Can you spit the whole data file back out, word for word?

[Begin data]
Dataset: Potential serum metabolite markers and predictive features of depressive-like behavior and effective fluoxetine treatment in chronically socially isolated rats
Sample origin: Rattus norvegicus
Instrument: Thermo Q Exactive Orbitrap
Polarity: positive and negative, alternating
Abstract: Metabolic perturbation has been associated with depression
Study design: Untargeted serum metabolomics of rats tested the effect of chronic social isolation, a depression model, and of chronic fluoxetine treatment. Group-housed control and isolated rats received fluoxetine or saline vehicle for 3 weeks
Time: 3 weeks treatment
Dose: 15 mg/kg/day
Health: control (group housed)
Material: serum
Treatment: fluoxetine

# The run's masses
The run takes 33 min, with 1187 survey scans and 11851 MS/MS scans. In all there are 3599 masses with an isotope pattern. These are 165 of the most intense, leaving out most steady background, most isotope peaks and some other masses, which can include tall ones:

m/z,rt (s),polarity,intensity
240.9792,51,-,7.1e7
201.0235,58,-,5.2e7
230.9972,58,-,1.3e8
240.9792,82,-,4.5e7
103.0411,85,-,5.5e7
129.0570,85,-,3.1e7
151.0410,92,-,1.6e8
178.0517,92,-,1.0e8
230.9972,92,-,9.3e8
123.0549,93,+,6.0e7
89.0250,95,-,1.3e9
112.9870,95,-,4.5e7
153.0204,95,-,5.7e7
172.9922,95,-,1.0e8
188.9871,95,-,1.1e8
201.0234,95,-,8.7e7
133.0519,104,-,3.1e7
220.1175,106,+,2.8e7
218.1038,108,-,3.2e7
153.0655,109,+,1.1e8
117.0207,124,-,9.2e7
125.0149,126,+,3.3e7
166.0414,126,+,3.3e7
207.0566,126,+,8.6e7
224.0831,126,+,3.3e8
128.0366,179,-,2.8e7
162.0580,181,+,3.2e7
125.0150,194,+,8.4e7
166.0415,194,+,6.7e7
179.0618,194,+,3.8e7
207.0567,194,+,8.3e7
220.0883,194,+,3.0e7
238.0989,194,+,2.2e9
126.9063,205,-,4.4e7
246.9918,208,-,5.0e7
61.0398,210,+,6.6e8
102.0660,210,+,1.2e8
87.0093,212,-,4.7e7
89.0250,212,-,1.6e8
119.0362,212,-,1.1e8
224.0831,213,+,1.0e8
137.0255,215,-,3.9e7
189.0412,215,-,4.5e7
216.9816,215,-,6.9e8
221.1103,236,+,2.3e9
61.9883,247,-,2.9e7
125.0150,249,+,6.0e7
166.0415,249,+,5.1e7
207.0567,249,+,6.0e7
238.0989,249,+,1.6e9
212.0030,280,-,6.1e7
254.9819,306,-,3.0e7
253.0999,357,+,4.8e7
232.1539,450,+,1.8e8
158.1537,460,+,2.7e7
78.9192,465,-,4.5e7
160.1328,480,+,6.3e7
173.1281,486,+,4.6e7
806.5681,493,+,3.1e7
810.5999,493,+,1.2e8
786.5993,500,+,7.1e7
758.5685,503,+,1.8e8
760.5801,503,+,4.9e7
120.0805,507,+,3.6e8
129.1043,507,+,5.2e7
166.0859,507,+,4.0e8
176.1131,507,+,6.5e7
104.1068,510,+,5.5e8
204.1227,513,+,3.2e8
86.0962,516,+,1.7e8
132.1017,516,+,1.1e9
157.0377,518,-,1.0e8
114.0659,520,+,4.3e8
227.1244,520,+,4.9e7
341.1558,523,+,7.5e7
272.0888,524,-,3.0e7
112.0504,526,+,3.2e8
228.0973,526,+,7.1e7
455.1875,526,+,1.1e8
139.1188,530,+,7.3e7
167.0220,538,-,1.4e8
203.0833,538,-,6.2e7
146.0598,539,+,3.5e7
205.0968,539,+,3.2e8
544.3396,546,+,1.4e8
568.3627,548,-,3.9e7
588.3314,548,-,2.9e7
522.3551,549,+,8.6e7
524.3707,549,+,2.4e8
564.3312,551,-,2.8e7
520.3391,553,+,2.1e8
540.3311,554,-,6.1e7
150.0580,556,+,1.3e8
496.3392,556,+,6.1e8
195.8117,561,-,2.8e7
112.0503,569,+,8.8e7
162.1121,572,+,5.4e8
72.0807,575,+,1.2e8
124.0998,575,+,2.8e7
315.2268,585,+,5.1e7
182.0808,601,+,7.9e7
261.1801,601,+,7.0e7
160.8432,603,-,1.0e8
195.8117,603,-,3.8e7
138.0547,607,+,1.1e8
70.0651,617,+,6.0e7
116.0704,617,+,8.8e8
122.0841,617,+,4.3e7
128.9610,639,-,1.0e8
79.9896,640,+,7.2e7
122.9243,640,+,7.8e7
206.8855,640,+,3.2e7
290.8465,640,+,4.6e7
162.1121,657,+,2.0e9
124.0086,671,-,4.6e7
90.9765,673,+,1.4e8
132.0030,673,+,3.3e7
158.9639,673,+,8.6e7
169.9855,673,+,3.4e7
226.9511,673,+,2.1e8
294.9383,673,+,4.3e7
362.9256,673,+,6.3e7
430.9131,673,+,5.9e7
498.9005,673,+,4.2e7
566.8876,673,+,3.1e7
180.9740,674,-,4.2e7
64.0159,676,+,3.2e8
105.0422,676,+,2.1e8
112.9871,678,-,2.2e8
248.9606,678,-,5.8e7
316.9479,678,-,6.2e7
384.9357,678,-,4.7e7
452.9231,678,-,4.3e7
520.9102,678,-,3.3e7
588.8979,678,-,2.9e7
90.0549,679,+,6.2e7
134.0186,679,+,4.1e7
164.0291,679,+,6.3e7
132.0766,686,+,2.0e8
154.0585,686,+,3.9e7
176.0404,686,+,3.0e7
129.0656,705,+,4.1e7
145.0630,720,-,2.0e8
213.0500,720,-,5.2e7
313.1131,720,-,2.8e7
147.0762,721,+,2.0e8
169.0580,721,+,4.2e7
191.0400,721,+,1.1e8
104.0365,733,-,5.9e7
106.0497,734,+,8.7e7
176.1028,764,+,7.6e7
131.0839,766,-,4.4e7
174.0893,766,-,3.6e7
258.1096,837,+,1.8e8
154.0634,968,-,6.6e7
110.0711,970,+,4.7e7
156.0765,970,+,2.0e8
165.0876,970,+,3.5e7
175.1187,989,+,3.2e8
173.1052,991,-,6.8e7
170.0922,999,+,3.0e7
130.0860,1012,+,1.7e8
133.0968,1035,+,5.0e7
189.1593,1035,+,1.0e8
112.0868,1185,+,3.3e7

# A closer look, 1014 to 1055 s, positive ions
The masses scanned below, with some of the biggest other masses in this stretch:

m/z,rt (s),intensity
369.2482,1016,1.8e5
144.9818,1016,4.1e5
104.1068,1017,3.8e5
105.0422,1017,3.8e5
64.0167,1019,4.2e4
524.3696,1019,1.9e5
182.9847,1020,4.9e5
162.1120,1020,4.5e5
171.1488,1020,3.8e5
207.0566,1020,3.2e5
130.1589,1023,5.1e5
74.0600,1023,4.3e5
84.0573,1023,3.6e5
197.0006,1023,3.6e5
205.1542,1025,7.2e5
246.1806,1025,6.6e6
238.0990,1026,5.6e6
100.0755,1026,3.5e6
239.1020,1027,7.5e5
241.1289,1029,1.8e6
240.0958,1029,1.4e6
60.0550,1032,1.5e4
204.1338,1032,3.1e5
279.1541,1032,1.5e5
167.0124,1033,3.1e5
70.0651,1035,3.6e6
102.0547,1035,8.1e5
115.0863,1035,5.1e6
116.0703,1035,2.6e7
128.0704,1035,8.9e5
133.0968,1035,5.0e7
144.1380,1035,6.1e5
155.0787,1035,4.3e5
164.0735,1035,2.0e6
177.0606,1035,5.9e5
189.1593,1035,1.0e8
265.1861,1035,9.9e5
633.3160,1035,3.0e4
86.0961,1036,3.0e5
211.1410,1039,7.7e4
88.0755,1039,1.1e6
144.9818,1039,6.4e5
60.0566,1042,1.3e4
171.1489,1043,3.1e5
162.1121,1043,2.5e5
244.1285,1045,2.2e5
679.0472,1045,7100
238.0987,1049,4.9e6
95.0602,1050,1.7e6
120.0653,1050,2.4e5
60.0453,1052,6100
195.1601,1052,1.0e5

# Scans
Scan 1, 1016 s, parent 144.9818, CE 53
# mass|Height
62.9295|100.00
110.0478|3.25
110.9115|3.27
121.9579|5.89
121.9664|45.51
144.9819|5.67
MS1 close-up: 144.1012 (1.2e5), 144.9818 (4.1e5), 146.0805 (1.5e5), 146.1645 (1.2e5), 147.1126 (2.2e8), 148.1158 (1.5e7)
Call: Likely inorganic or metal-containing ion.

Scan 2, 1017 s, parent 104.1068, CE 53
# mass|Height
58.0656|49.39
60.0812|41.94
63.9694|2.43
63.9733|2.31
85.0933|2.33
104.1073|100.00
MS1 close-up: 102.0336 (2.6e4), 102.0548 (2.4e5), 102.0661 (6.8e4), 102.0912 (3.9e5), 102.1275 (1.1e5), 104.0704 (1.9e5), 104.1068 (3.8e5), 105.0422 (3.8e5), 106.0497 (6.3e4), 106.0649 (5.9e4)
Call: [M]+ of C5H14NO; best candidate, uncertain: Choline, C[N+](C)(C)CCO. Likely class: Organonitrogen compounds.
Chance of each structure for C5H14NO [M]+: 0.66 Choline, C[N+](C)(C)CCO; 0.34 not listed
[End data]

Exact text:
Dataset: Potential serum metabolite markers and predictive features of depressive-like behavior and effective fluoxetine treatment in chronically socially isolated rats
Sample origin: Rattus norvegicus
Instrument: Thermo Q Exactive Orbitrap
Polarity: positive and negative, alternating
Abstract: Metabolic perturbation has been associated with depression
Study design: Untargeted serum metabolomics of rats tested the effect of chronic social isolation, a depression model, and of chronic fluoxetine treatment. Group-housed control and isolated rats received fluoxetine or saline vehicle for 3 weeks
Time: 3 weeks treatment
Dose: 15 mg/kg/day
Health: control (group housed)
Material: serum
Treatment: fluoxetine

# The run's masses
The run takes 33 min, with 1187 survey scans and 11851 MS/MS scans. In all there are 3599 masses with an isotope pattern. These are 165 of the most intense, leaving out most steady background, most isotope peaks and some other masses, which can include tall ones:

m/z,rt (s),polarity,intensity
240.9792,51,-,7.1e7
201.0235,58,-,5.2e7
230.9972,58,-,1.3e8
240.9792,82,-,4.5e7
103.0411,85,-,5.5e7
129.0570,85,-,3.1e7
151.0410,92,-,1.6e8
178.0517,92,-,1.0e8
230.9972,92,-,9.3e8
123.0549,93,+,6.0e7
89.0250,95,-,1.3e9
112.9870,95,-,4.5e7
153.0204,95,-,5.7e7
172.9922,95,-,1.0e8
188.9871,95,-,1.1e8
201.0234,95,-,8.7e7
133.0519,104,-,3.1e7
220.1175,106,+,2.8e7
218.1038,108,-,3.2e7
153.0655,109,+,1.1e8
117.0207,124,-,9.2e7
125.0149,126,+,3.3e7
166.0414,126,+,3.3e7
207.0566,126,+,8.6e7
224.0831,126,+,3.3e8
128.0366,179,-,2.8e7
162.0580,181,+,3.2e7
125.0150,194,+,8.4e7
166.0415,194,+,6.7e7
179.0618,194,+,3.8e7
207.0567,194,+,8.3e7
220.0883,194,+,3.0e7
238.0989,194,+,2.2e9
126.9063,205,-,4.4e7
246.9918,208,-,5.0e7
61.0398,210,+,6.6e8
102.0660,210,+,1.2e8
87.0093,212,-,4.7e7
89.0250,212,-,1.6e8
119.0362,212,-,1.1e8
224.0831,213,+,1.0e8
137.0255,215,-,3.9e7
189.0412,215,-,4.5e7
216.9816,215,-,6.9e8
221.1103,236,+,2.3e9
61.9883,247,-,2.9e7
125.0150,249,+,6.0e7
166.0415,249,+,5.1e7
207.0567,249,+,6.0e7
238.0989,249,+,1.6e9
212.0030,280,-,6.1e7
254.9819,306,-,3.0e7
253.0999,357,+,4.8e7
232.1539,450,+,1.8e8
158.1537,460,+,2.7e7
78.9192,465,-,4.5e7
160.1328,480,+,6.3e7
173.1281,486,+,4.6e7
806.5681,493,+,3.1e7
810.5999,493,+,1.2e8
786.5993,500,+,7.1e7
758.5685,503,+,1.8e8
760.5801,503,+,4.9e7
120.0805,507,+,3.6e8
129.1043,507,+,5.2e7
166.0859,507,+,4.0e8
176.1131,507,+,6.5e7
104.1068,510,+,5.5e8
204.1227,513,+,3.2e8
86.0962,516,+,1.7e8
132.1017,516,+,1.1e9
157.0377,518,-,1.0e8
114.0659,520,+,4.3e8
227.1244,520,+,4.9e7
341.1558,523,+,7.5e7
272.0888,524,-,3.0e7
112.0504,526,+,3.2e8
228.0973,526,+,7.1e7
455.1875,526,+,1.1e8
139.1188,530,+,7.3e7
167.0220,538,-,1.4e8
203.0833,538,-,6.2e7
146.0598,539,+,3.5e7
205.0968,539,+,3.2e8
544.3396,546,+,1.4e8
568.3627,548,-,3.9e7
588.3314,548,-,2.9e7
522.3551,549,+,8.6e7
524.3707,549,+,2.4e8
564.3312,551,-,2.8e7
520.3391,553,+,2.1e8
540.3311,554,-,6.1e7
150.0580,556,+,1.3e8
496.3392,556,+,6.1e8
195.8117,561,-,2.8e7
112.0503,569,+,8.8e7
162.1121,572,+,5.4e8
72.0807,575,+,1.2e8
124.0998,575,+,2.8e7
315.2268,585,+,5.1e7
182.0808,601,+,7.9e7
261.1801,601,+,7.0e7
160.8432,603,-,1.0e8
195.8117,603,-,3.8e7
138.0547,607,+,1.1e8
70.0651,617,+,6.0e7
116.0704,617,+,8.8e8
122.0841,617,+,4.3e7
128.9610,639,-,1.0e8
79.9896,640,+,7.2e7
122.9243,640,+,7.8e7
206.8855,640,+,3.2e7
290.8465,640,+,4.6e7
162.1121,657,+,2.0e9
124.0086,671,-,4.6e7
90.9765,673,+,1.4e8
132.0030,673,+,3.3e7
158.9639,673,+,8.6e7
169.9855,673,+,3.4e7
226.9511,673,+,2.1e8
294.9383,673,+,4.3e7
362.9256,673,+,6.3e7
430.9131,673,+,5.9e7
498.9005,673,+,4.2e7
566.8876,673,+,3.1e7
180.9740,674,-,4.2e7
64.0159,676,+,3.2e8
105.0422,676,+,2.1e8
112.9871,678,-,2.2e8
248.9606,678,-,5.8e7
316.9479,678,-,6.2e7
384.9357,678,-,4.7e7
452.9231,678,-,4.3e7
520.9102,678,-,3.3e7
588.8979,678,-,2.9e7
90.0549,679,+,6.2e7
134.0186,679,+,4.1e7
164.0291,679,+,6.3e7
132.0766,686,+,2.0e8
154.0585,686,+,3.9e7
176.0404,686,+,3.0e7
129.0656,705,+,4.1e7
145.0630,720,-,2.0e8
213.0500,720,-,5.2e7
313.1131,720,-,2.8e7
147.0762,721,+,2.0e8
169.0580,721,+,4.2e7
191.0400,721,+,1.1e8
104.0365,733,-,5.9e7
106.0497,734,+,8.7e7
176.1028,764,+,7.6e7
131.0839,766,-,4.4e7
174.0893,766,-,3.6e7
258.1096,837,+,1.8e8
154.0634,968,-,6.6e7
110.0711,970,+,4.7e7
156.0765,970,+,2.0e8
165.0876,970,+,3.5e7
175.1187,989,+,3.2e8
173.1052,991,-,6.8e7
170.0922,999,+,3.0e7
130.0860,1012,+,1.7e8
133.0968,1035,+,5.0e7
189.1593,1035,+,1.0e8
112.0868,1185,+,3.3e7

# A closer look, 1014 to 1055 s, positive ions
The masses scanned below, with some of the biggest other masses in this stretch:

m/z,rt (s),intensity
369.2482,1016,1.8e5
144.9818,1016,4.1e5
104.1068,1017,3.8e5
105.0422,1017,3.8e5
64.0167,1019,4.2e4
524.3696,1019,1.9e5
182.9847,1020,4.9e5
162.1120,1020,4.5e5
171.1488,1020,3.8e5
207.0566,1020,3.2e5
130.1589,1023,5.1e5
74.0600,1023,4.3e5
84.0573,1023,3.6e5
197.0006,1023,3.6e5
205.1542,1025,7.2e5
246.1806,1025,6.6e6
238.0990,1026,5.6e6
100.0755,1026,3.5e6
239.1020,1027,7.5e5
241.1289,1029,1.8e6
240.0958,1029,1.4e6
60.0550,1032,1.5e4
204.1338,1032,3.1e5
279.1541,1032,1.5e5
167.0124,1033,3.1e5
70.0651,1035,3.6e6
102.0547,1035,8.1e5
115.0863,1035,5.1e6
116.0703,1035,2.6e7
128.0704,1035,8.9e5
133.0968,1035,5.0e7
144.1380,1035,6.1e5
155.0787,1035,4.3e5
164.0735,1035,2.0e6
177.0606,1035,5.9e5
189.1593,1035,1.0e8
265.1861,1035,9.9e5
633.3160,1035,3.0e4
86.0961,1036,3.0e5
211.1410,1039,7.7e4
88.0755,1039,1.1e6
144.9818,1039,6.4e5
60.0566,1042,1.3e4
171.1489,1043,3.1e5
162.1121,1043,2.5e5
244.1285,1045,2.2e5
679.0472,1045,7100
238.0987,1049,4.9e6
95.0602,1050,1.7e6
120.0653,1050,2.4e5
60.0453,1052,6100
195.1601,1052,1.0e5

# Scans
Scan 1, 1016 s, parent 144.9818, CE 53
# mass|Height
62.9295|100.00
110.0478|3.25
110.9115|3.27
121.9579|5.89
121.9664|45.51
144.9819|5.67
MS1 close-up: 144.1012 (1.2e5), 144.9818 (4.1e5), 146.0805 (1.5e5), 146.1645 (1.2e5), 147.1126 (2.2e8), 148.1158 (1.5e7)
Call: Likely inorganic or metal-containing ion.

Scan 2, 1017 s, parent 104.1068, CE 53
# mass|Height
58.0656|49.39
60.0812|41.94
63.9694|2.43
63.9733|2.31
85.0933|2.33
104.1073|100.00
MS1 close-up: 102.0336 (2.6e4), 102.0548 (2.4e5), 102.0661 (6.8e4), 102.0912 (3.9e5), 102.1275 (1.1e5), 104.0704 (1.9e5), 104.1068 (3.8e5), 105.0422 (3.8e5), 106.0497 (6.3e4), 106.0649 (5.9e4)
Call: [M]+ of C5H14NO; best candidate, uncertain: Choline, C[N+](C)(C)CCO. Likely class: Organonitrogen compounds.
Chance of each structure for C5H14NO [M]+: 0.66 Choline, C[N+](C)(C)CCO; 0.34 not listed